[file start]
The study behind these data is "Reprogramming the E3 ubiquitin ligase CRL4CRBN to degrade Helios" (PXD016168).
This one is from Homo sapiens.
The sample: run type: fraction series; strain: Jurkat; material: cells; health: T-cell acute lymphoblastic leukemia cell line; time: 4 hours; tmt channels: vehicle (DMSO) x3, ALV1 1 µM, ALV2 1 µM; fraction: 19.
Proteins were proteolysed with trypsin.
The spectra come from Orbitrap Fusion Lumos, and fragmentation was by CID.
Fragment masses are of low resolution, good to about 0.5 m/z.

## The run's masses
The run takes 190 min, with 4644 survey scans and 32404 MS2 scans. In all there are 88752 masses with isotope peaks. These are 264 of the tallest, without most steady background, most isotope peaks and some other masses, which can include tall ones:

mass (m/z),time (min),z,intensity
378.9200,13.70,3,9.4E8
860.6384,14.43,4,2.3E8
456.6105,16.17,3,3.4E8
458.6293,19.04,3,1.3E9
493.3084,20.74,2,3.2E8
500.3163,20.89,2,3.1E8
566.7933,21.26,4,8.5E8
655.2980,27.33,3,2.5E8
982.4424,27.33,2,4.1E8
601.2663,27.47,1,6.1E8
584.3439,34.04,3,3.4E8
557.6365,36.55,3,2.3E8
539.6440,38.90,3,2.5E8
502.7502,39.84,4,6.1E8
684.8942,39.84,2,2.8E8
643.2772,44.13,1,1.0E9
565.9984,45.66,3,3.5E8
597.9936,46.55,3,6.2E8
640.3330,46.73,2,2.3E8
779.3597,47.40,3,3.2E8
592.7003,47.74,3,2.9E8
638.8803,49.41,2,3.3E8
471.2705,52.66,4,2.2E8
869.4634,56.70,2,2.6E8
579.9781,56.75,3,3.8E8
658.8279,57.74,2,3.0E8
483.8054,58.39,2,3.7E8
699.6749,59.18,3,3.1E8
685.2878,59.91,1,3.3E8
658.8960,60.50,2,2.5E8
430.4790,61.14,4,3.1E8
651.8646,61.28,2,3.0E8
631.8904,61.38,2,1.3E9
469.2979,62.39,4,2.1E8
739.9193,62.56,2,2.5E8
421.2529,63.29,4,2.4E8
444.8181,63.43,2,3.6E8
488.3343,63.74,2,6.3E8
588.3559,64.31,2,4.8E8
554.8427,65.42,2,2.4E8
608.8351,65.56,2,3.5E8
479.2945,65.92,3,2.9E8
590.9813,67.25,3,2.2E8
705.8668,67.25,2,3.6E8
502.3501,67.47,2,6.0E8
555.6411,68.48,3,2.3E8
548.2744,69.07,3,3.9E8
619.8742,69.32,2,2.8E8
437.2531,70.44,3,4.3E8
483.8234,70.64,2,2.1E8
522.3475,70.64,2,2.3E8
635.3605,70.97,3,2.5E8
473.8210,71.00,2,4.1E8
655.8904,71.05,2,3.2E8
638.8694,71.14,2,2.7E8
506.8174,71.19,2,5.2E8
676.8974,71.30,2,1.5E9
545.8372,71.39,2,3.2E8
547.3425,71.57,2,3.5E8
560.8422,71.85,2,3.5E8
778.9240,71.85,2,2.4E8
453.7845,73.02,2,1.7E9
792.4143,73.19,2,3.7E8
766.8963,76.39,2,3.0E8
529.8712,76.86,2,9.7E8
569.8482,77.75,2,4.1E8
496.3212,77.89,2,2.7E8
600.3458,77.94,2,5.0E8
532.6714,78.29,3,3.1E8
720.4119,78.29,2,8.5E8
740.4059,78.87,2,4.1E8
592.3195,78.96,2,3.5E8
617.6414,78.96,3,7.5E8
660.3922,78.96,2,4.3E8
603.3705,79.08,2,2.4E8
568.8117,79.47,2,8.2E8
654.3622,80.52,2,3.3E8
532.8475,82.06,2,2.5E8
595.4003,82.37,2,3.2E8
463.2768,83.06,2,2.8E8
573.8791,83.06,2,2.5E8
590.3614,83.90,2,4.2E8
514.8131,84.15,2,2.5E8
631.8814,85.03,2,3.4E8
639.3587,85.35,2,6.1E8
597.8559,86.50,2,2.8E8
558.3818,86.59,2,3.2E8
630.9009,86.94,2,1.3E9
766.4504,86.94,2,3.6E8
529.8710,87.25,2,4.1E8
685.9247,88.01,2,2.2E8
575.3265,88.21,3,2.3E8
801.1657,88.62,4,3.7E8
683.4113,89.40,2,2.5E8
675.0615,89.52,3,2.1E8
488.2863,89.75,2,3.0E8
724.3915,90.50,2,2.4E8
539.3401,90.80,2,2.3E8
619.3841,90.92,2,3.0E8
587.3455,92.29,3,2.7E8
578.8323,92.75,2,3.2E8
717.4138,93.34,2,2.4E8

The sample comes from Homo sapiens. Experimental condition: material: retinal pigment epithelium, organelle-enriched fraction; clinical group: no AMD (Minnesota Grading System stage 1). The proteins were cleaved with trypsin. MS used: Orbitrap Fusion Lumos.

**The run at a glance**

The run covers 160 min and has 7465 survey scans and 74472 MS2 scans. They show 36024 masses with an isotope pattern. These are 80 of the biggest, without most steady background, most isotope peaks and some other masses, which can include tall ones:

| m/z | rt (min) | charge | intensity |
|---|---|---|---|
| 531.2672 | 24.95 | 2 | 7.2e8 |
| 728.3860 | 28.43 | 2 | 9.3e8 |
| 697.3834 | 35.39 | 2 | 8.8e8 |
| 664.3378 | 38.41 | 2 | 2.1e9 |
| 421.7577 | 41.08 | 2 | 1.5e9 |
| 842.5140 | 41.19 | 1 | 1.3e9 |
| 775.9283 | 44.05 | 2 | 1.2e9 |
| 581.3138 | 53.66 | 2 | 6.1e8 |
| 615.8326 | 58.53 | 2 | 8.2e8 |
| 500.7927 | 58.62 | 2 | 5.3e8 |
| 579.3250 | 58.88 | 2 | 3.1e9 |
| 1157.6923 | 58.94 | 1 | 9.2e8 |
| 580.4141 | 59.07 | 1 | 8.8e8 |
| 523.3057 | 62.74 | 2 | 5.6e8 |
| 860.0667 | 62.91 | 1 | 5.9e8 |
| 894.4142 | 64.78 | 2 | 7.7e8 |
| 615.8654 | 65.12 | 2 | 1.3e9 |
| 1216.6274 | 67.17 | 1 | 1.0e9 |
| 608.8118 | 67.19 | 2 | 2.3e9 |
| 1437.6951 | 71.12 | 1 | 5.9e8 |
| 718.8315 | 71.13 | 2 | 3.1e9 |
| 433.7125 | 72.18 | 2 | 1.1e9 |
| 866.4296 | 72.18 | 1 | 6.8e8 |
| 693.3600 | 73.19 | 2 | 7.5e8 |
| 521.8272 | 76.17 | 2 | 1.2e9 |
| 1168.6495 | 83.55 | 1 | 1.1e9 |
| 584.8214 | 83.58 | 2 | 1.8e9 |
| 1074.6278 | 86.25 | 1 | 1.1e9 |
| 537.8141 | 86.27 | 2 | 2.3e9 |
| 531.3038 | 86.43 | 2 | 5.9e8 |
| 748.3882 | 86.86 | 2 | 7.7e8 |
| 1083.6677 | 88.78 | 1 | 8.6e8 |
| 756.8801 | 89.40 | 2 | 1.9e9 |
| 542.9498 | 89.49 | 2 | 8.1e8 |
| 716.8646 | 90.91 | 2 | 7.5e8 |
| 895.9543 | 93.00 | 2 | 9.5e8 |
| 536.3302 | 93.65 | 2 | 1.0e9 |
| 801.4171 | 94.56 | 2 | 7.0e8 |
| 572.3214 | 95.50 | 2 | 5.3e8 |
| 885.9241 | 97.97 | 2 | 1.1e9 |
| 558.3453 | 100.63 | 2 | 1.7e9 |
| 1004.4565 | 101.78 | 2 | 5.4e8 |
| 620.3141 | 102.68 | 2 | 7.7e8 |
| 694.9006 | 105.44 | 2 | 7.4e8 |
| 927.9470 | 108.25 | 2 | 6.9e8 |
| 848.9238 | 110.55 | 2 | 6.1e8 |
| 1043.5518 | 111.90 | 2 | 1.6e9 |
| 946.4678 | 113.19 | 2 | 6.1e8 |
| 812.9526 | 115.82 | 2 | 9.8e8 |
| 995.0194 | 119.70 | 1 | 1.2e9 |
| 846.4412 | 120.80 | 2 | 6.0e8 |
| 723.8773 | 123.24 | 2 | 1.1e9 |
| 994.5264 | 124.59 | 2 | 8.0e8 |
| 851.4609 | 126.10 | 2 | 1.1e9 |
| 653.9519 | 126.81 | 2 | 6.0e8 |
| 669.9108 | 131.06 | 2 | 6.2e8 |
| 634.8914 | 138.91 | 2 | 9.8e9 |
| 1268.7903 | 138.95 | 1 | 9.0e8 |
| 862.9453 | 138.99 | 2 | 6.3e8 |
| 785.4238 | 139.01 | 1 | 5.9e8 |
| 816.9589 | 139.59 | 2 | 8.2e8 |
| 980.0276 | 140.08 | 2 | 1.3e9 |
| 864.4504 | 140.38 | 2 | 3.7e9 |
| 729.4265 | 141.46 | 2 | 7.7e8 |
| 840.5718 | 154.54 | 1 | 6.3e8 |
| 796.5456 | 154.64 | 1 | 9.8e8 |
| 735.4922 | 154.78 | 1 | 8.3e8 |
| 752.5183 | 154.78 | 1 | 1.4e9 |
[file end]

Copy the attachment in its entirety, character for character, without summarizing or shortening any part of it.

The study behind these data is "Reprogramming the E3 ubiquitin ligase CRL4CRBN to degrade Helios" (PXD016168).
This one is from Homo sapiens.
The sample: run type: fraction series; strain: Jurkat; material: cells; health: T-cell acute lymphoblastic leukemia cell line; time: 4 hours; tmt channels: vehicle (DMSO) x3, ALV1 1 µM, ALV2 1 µM; fraction: 19.
Proteins were proteolysed with trypsin.
The spectra come from Orbitrap Fusion Lumos, and fragmentation was by CID.
Fragment masses are of low resolution, good to about 0.5 m/z.

## The run's masses
The run takes 190 min, with 4644 survey scans and 32404 MS2 scans. In all there are 88752 masses with isotope peaks. These are 264 of the tallest, without most steady background, most isotope peaks and some other masses, which can include tall ones:

mass (m/z),time (min),z,intensity
378.9200,13.70,3,9.4E8
860.6384,14.43,4,2.3E8
456.6105,16.17,3,3.4E8
458.6293,19.04,3,1.3E9
493.3084,20.74,2,3.2E8
500.3163,20.89,2,3.1E8
566.7933,21.26,4,8.5E8
655.2980,27.33,3,2.5E8
982.4424,27.33,2,4.1E8
601.2663,27.47,1,6.1E8
584.3439,34.04,3,3.4E8
557.6365,36.55,3,2.3E8
539.6440,38.90,3,2.5E8
502.7502,39.84,4,6.1E8
684.8942,39.84,2,2.8E8
643.2772,44.13,1,1.0E9
565.9984,45.66,3,3.5E8
597.9936,46.55,3,6.2E8
640.3330,46.73,2,2.3E8
779.3597,47.40,3,3.2E8
592.7003,47.74,3,2.9E8
638.8803,49.41,2,3.3E8
471.2705,52.66,4,2.2E8
869.4634,56.70,2,2.6E8
579.9781,56.75,3,3.8E8
658.8279,57.74,2,3.0E8
483.8054,58.39,2,3.7E8
699.6749,59.18,3,3.1E8
685.2878,59.91,1,3.3E8
658.8960,60.50,2,2.5E8
430.4790,61.14,4,3.1E8
651.8646,61.28,2,3.0E8
631.8904,61.38,2,1.3E9
469.2979,62.39,4,2.1E8
739.9193,62.56,2,2.5E8
421.2529,63.29,4,2.4E8
444.8181,63.43,2,3.6E8
488.3343,63.74,2,6.3E8
588.3559,64.31,2,4.8E8
554.8427,65.42,2,2.4E8
608.8351,65.56,2,3.5E8
479.2945,65.92,3,2.9E8
590.9813,67.25,3,2.2E8
705.8668,67.25,2,3.6E8
502.3501,67.47,2,6.0E8
555.6411,68.48,3,2.3E8
548.2744,69.07,3,3.9E8
619.8742,69.32,2,2.8E8
437.2531,70.44,3,4.3E8
483.8234,70.64,2,2.1E8
522.3475,70.64,2,2.3E8
635.3605,70.97,3,2.5E8
473.8210,71.00,2,4.1E8
655.8904,71.05,2,3.2E8
638.8694,71.14,2,2.7E8
506.8174,71.19,2,5.2E8
676.8974,71.30,2,1.5E9
545.8372,71.39,2,3.2E8
547.3425,71.57,2,3.5E8
560.8422,71.85,2,3.5E8
778.9240,71.85,2,2.4E8
453.7845,73.02,2,1.7E9
792.4143,73.19,2,3.7E8
766.8963,76.39,2,3.0E8
529.8712,76.86,2,9.7E8
569.8482,77.75,2,4.1E8
496.3212,77.89,2,2.7E8
600.3458,77.94,2,5.0E8
532.6714,78.29,3,3.1E8
720.4119,78.29,2,8.5E8
740.4059,78.87,2,4.1E8
592.3195,78.96,2,3.5E8
617.6414,78.96,3,7.5E8
660.3922,78.96,2,4.3E8
603.3705,79.08,2,2.4E8
568.8117,79.47,2,8.2E8
654.3622,80.52,2,3.3E8
532.8475,82.06,2,2.5E8
595.4003,82.37,2,3.2E8
463.2768,83.06,2,2.8E8
573.8791,83.06,2,2.5E8
590.3614,83.90,2,4.2E8
514.8131,84.15,2,2.5E8
631.8814,85.03,2,3.4E8
639.3587,85.35,2,6.1E8
597.8559,86.50,2,2.8E8
558.3818,86.59,2,3.2E8
630.9009,86.94,2,1.3E9
766.4504,86.94,2,3.6E8
529.8710,87.25,2,4.1E8
685.9247,88.01,2,2.2E8
575.3265,88.21,3,2.3E8
801.1657,88.62,4,3.7E8
683.4113,89.40,2,2.5E8
675.0615,89.52,3,2.1E8
488.2863,89.75,2,3.0E8
724.3915,90.50,2,2.4E8
539.3401,90.80,2,2.3E8
619.3841,90.92,2,3.0E8
587.3455,92.29,3,2.7E8
578.8323,92.75,2,3.2E8
717.4138,93.34,2,2.4E8

The sample comes from Homo sapiens. Experimental condition: material: retinal pigment epithelium, organelle-enriched fraction; clinical group: no AMD (Minnesota Grading System stage 1). The proteins were cleaved with trypsin. MS used: Orbitrap Fusion Lumos.

**The run at a glance**

The run covers 160 min and has 7465 survey scans and 74472 MS2 scans. They show 36024 masses with an isotope pattern. These are 80 of the biggest, without most steady background, most isotope peaks and some other masses, which can include tall ones:

| m/z | rt (min) | charge | intensity |
|---|---|---|---|
| 531.2672 | 24.95 | 2 | 7.2e8 |
| 728.3860 | 28.43 | 2 | 9.3e8 |
| 697.3834 | 35.39 | 2 | 8.8e8 |
| 664.3378 | 38.41 | 2 | 2.1e9 |
| 421.7577 | 41.08 | 2 | 1.5e9 |
| 842.5140 | 41.19 | 1 | 1.3e9 |
| 775.9283 | 44.05 | 2 | 1.2e9 |
| 581.3138 | 53.66 | 2 | 6.1e8 |
| 615.8326 | 58.53 | 2 | 8.2e8 |
| 500.7927 | 58.62 | 2 | 5.3e8 |
| 579.3250 | 58.88 | 2 | 3.1e9 |
| 1157.6923 | 58.94 | 1 | 9.2e8 |
| 580.4141 | 59.07 | 1 | 8.8e8 |
| 523.3057 | 62.74 | 2 | 5.6e8 |
| 860.0667 | 62.91 | 1 | 5.9e8 |
| 894.4142 | 64.78 | 2 | 7.7e8 |
| 615.8654 | 65.12 | 2 | 1.3e9 |
| 1216.6274 | 67.17 | 1 | 1.0e9 |
| 608.8118 | 67.19 | 2 | 2.3e9 |
| 1437.6951 | 71.12 | 1 | 5.9e8 |
| 718.8315 | 71.13 | 2 | 3.1e9 |
| 433.7125 | 72.18 | 2 | 1.1e9 |
| 866.4296 | 72.18 | 1 | 6.8e8 |
| 693.3600 | 73.19 | 2 | 7.5e8 |
| 521.8272 | 76.17 | 2 | 1.2e9 |
| 1168.6495 | 83.55 | 1 | 1.1e9 |
| 584.8214 | 83.58 | 2 | 1.8e9 |
| 1074.6278 | 86.25 | 1 | 1.1e9 |
| 537.8141 | 86.27 | 2 | 2.3e9 |
| 531.3038 | 86.43 | 2 | 5.9e8 |
| 748.3882 | 86.86 | 2 | 7.7e8 |
| 1083.6677 | 88.78 | 1 | 8.6e8 |
| 756.8801 | 89.40 | 2 | 1.9e9 |
| 542.9498 | 89.49 | 2 | 8.1e8 |
| 716.8646 | 90.91 | 2 | 7.5e8 |
| 895.9543 | 93.00 | 2 | 9.5e8 |
| 536.3302 | 93.65 | 2 | 1.0e9 |
| 801.4171 | 94.56 | 2 | 7.0e8 |
| 572.3214 | 95.50 | 2 | 5.3e8 |
| 885.9241 | 97.97 | 2 | 1.1e9 |
| 558.3453 | 100.63 | 2 | 1.7e9 |
| 1004.4565 | 101.78 | 2 | 5.4e8 |
| 620.3141 | 102.68 | 2 | 7.7e8 |
| 694.9006 | 105.44 | 2 | 7.4e8 |
| 927.9470 | 108.25 | 2 | 6.9e8 |
| 848.9238 | 110.55 | 2 | 6.1e8 |
| 1043.5518 | 111.90 | 2 | 1.6e9 |
| 946.4678 | 113.19 | 2 | 6.1e8 |
| 812.9526 | 115.82 | 2 | 9.8e8 |
| 995.0194 | 119.70 | 1 | 1.2e9 |
| 846.4412 | 120.80 | 2 | 6.0e8 |
| 723.8773 | 123.24 | 2 | 1.1e9 |
| 994.5264 | 124.59 | 2 | 8.0e8 |
| 851.4609 | 126.10 | 2 | 1.1e9 |
| 653.9519 | 126.81 | 2 | 6.0e8 |
| 669.9108 | 131.06 | 2 | 6.2e8 |
| 634.8914 | 138.91 | 2 | 9.8e9 |
| 1268.7903 | 138.95 | 1 | 9.0e8 |
| 862.9453 | 138.99 | 2 | 6.3e8 |
| 785.4238 | 139.01 | 1 | 5.9e8 |
| 816.9589 | 139.59 | 2 | 8.2e8 |
| 980.0276 | 140.08 | 2 | 1.3e9 |
| 864.4504 | 140.38 | 2 | 3.7e9 |
| 729.4265 | 141.46 | 2 | 7.7e8 |
| 840.5718 | 154.54 | 1 | 6.3e8 |
| 796.5456 | 154.64 | 1 | 9.8e8 |
| 735.4922 | 154.78 | 1 | 8.3e8 |
| 752.5183 | 154.78 | 1 | 1.4e9 |